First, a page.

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Edward Byrne Memorial Justice Assistance Grant (JAG) Program

  • CJI
  • Drug & Crime
  • Current: Edward Byrne Memorial Justice Assistance Grant (JAG) Program

Edward Byrne Memorial Justice Assistance Grant (JAG) Program

Grant Status Closed

Funded by the U.S. Department of Justice Bureau of Justice Assistance, the Edward Byrne Memorial Justice Assistance Grant (JAG) Program is the leading source of federal justice funding to state and local jurisdictions. While funds can be used to support a broad range of activities, the program places emphasis on breaking the cycle of substance use and crime, combating violence, holding offenders accountable, reinforcing law enforcement efforts, supporting adjudication and enhancing technology and information sharing.

Program Areas

In general, JAG funds may be used to hire additional personnel and/or purchase equipment, supplies, contractual support, training, technical assistance, and information systems for criminal justice, including for any one or more of the following program areas:

  • Law enforcement programs
  • Prosecution and court programs
  • Prevention and education programs
  • Corrections and community corrections programs
  • Drug treatment and enforcement programs
  • Planning, evaluation, and technology improvement programs
  • Mental health programs related to law enforcement and corrections programs, including behavioral programs and crisis intervention teams

Funded programs or initiatives may include multijurisdictional drug and gang task forces, crime prevention and domestic violence programs, courts, corrections, treatment, justice information sharing initiatives, or other programs aimed at reducing crime and/or enhancing public/officer safety.


State agencies, units of local government, and units of tribal governments are eligible to apply for JAG program funding.

A local unit of government is defined as: a city, county, town, township, or other political subdivision of a state; any law enforcement district or judicial enforcement district that is established under applicable state law and has authority to, in a manner independent of other state entities, establish a budget and impose taxes; and includes Indian tribes which perform law enforcement functions as determined by the Secretary of the Interior. A city or county jurisdiction must be the recipient on behalf of city and county departments.

Byrne JAG is a reimbursement-based grant. If selected, subrecipients must adhere to all of the requirements outlined in the request for proposal.

The award period for this grant cycle is from January 1, 2024 – December 31, 2024.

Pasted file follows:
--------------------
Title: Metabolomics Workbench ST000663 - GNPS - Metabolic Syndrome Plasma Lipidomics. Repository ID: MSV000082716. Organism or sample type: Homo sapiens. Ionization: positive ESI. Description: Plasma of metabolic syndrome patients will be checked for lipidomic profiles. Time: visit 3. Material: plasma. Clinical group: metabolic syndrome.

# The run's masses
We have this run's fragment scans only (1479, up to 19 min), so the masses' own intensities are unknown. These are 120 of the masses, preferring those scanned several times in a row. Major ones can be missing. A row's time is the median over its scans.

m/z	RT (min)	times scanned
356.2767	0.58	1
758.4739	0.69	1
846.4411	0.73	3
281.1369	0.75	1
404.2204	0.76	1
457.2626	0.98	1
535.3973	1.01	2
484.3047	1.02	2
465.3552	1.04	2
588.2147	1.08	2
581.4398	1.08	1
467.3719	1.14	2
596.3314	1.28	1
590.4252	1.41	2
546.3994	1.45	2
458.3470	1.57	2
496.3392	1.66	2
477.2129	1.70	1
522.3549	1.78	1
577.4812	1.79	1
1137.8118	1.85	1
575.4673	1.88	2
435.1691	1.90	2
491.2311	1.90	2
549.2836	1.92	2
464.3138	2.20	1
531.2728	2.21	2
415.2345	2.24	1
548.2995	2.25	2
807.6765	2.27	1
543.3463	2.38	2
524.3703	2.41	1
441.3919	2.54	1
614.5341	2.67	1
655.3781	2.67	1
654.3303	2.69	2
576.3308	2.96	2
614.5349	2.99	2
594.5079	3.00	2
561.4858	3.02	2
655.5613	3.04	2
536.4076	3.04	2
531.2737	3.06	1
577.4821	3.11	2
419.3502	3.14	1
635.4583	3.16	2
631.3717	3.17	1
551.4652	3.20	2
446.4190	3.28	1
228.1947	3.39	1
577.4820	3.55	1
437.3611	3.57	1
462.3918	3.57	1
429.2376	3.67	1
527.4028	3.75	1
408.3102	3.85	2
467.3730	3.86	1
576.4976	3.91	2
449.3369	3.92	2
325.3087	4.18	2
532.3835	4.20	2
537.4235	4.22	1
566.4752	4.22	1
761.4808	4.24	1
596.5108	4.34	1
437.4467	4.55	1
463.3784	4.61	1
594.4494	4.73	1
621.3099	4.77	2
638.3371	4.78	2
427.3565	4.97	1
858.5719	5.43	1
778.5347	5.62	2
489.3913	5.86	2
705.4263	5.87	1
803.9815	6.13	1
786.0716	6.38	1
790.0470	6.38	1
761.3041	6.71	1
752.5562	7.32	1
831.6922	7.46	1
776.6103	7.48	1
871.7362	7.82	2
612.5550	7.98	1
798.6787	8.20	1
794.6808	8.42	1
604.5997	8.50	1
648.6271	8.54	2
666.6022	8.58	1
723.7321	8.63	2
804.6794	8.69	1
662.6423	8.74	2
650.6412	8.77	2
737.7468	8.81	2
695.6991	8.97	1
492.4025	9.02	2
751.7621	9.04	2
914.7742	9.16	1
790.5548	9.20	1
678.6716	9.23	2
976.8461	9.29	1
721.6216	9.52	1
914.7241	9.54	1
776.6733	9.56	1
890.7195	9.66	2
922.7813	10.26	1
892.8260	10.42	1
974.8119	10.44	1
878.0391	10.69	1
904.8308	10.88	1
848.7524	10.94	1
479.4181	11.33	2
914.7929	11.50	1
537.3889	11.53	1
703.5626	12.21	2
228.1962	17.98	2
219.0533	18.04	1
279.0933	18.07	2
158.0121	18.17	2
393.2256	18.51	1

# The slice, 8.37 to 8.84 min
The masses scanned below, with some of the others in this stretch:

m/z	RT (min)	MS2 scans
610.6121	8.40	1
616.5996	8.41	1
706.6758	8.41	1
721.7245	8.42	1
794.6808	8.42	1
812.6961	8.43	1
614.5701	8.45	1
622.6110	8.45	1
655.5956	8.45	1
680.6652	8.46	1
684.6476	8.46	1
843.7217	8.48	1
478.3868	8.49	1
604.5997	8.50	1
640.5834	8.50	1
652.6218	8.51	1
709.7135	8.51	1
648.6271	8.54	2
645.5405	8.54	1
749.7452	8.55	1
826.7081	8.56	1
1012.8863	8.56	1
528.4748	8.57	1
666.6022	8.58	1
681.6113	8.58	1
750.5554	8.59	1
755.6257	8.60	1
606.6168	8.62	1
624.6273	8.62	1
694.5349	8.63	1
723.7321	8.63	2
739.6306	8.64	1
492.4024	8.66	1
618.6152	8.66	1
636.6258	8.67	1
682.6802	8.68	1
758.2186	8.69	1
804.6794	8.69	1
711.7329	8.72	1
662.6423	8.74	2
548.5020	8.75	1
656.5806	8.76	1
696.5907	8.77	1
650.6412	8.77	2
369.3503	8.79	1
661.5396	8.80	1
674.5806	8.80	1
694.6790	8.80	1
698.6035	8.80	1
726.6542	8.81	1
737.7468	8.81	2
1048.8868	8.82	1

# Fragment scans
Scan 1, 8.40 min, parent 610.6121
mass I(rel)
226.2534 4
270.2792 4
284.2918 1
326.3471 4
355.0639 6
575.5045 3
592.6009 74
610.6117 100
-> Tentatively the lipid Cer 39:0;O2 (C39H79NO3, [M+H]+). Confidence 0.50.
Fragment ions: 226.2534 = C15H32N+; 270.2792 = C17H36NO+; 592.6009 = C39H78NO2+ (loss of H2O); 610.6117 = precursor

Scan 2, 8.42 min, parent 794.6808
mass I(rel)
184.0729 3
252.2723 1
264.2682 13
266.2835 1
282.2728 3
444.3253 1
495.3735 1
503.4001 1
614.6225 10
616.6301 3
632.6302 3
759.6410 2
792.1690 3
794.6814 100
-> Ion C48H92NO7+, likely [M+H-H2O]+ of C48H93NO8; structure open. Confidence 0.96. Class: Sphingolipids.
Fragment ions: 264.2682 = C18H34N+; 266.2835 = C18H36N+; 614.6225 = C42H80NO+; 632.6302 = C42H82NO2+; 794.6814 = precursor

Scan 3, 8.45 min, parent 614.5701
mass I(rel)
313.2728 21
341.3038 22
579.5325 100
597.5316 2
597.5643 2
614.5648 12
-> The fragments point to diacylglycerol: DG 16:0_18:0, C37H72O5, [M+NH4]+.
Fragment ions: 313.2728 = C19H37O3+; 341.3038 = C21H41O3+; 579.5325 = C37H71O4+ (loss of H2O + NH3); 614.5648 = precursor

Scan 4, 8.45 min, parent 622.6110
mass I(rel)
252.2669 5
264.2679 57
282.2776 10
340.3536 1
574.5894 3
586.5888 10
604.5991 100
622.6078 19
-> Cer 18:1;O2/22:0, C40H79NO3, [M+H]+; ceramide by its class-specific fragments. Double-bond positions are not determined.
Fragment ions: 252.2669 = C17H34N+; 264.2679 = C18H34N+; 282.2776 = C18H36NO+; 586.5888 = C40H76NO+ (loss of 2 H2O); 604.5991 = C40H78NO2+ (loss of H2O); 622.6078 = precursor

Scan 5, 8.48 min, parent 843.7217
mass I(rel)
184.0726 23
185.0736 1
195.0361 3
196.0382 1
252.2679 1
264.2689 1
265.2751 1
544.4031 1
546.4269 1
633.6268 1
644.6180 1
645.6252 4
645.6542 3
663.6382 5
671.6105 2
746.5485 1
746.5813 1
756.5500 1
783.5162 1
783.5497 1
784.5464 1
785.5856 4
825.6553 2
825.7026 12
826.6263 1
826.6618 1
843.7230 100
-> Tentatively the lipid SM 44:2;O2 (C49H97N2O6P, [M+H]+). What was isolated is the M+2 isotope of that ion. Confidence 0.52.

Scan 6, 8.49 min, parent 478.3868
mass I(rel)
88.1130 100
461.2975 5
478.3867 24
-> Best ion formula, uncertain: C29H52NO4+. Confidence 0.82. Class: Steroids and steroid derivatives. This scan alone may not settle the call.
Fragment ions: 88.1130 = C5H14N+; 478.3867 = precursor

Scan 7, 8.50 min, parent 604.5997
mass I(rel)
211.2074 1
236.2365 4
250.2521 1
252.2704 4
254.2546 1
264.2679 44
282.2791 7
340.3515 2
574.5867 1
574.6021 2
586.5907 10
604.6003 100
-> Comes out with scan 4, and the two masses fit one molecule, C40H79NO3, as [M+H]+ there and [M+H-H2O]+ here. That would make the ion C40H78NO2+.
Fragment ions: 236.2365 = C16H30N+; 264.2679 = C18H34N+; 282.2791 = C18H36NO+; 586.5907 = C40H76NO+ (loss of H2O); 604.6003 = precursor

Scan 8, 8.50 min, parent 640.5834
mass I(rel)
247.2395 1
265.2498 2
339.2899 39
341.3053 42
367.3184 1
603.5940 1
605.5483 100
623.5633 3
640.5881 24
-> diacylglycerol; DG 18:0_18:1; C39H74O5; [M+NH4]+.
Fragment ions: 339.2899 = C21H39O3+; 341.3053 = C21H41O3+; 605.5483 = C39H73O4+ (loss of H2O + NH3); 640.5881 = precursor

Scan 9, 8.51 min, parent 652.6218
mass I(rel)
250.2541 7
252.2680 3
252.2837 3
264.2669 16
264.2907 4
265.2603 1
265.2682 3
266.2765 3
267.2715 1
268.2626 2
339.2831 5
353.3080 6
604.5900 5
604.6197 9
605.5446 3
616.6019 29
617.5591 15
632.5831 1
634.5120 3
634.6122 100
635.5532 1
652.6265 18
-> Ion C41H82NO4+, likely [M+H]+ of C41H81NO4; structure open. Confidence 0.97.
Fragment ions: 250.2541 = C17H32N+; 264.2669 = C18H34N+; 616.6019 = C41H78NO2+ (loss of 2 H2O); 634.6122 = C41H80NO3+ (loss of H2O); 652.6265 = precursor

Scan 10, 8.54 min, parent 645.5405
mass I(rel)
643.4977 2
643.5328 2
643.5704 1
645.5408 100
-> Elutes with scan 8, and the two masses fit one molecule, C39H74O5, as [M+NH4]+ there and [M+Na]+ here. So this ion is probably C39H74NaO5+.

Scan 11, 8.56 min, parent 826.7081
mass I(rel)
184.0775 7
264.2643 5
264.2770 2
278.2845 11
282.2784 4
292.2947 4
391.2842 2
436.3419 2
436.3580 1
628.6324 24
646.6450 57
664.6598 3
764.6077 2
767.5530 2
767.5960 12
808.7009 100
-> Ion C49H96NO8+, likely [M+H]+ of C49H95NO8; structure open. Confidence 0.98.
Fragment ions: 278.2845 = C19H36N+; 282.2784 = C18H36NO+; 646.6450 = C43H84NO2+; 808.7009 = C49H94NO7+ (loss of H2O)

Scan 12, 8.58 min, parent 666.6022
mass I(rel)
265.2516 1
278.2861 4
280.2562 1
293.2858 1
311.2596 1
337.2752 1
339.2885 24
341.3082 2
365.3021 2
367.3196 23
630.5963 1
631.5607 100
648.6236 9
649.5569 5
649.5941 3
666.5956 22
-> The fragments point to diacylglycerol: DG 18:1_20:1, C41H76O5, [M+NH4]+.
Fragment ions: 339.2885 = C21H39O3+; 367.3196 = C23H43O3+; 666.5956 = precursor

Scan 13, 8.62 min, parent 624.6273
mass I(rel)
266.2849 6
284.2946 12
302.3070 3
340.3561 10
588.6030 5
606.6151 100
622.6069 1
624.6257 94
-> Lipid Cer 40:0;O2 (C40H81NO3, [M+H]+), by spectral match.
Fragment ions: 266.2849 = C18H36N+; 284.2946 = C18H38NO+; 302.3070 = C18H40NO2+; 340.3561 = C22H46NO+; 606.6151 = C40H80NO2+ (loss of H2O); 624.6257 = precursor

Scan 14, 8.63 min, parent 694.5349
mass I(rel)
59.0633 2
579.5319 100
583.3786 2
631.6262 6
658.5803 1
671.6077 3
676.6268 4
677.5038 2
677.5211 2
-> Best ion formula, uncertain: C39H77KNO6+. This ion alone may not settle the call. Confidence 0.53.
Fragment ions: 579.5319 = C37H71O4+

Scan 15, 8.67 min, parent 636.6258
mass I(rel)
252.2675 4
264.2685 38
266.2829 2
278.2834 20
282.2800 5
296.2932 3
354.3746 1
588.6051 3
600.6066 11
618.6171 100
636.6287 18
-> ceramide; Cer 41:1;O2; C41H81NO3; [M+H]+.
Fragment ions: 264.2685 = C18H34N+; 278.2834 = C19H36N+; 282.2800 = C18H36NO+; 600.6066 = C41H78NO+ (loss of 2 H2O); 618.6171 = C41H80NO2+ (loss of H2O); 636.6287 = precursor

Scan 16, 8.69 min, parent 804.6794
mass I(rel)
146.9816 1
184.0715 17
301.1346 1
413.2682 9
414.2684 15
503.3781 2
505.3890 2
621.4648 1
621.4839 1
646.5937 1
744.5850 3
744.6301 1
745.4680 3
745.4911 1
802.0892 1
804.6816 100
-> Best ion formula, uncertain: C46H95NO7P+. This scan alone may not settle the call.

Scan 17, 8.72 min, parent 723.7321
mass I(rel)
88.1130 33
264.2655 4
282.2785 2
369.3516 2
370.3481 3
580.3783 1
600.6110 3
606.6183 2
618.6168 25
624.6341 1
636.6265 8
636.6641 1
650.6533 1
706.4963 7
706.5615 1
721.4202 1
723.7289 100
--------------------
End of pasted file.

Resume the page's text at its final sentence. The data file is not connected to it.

Applications for funding should fall under one of the JAG funding priority areas identified below. Priority will be given to programs that address one of the JAG funding priority areas and demonstrate evidence-based practices.

  • Law Enforcement Accreditation, Policy Development, and Training includes law enforcement accreditation and developing and maintaining policies and law enforcement training focused on addressing those areas most likely to promote trust, transparency, and accountability, including use of force, racial profiling, implicit bias, procedural justice, and duty to intervene.

  • Technologies to Support Transparency and Information Sharing between Law Enforcement and Communities includes software and hardware solutions designed to enhance agency transparency with the capability of facilitating information sharing with the public, promoting an agency’s work, and developing data-driven programs that improve public safety and build trust. Examples could include, but are not limited to, the sharing of information about crime statistics, locations of criminal activity, aggregated information regarding internal affairs complaints, resolutions of cases and issues in the community, support for community surveys, and outreach to residents to gather feedback.

  • Priority to Evidence-Based and/or Best Practices: ICJI understands the importance of the collection and analysis of sound, relevant criminal justice data. Qualitative and quantitative data should be used in conjunction with program evaluations to measure program effectiveness and determine whether outcome goals have been achieved. Priority is given to programs that formulate their processes, activities, effectiveness, and outcomes, in conjunction with evidence-based practice standards, as indicated on resources such as the National Institute of Justice’s website, It is important to move toward evidence-based programs and focus funding on programs that work and produce results. New and innovative programs should be designed using evidence-based practices, when applicable. Adjustments or deviations from the evidence-based practice, as it is customized to the Indiana program, should be identified during the planning stages.

  • Innovative Forensic Technologies such as Rapid DNA for Booking Stations includes the implementation of Rapid DNA technology in booking stations within the State of Indiana. Rapid DNA, or Rapid DNA analysis, is a term used to describe the fully automated (hands free) process of developing a DNA profile from a reference sample mouth swab in 1-2 hours without the need of a DNA laboratory and without any human intervention. The overall goal of the Rapid DNA initiative is to immediately enroll qualifying arrestees in CODIS and search unsolved crimes of special concern in near real time during the booking process. Please contact ICJI for more information related to the prerequisites for agencies to participate in Rapid DNA.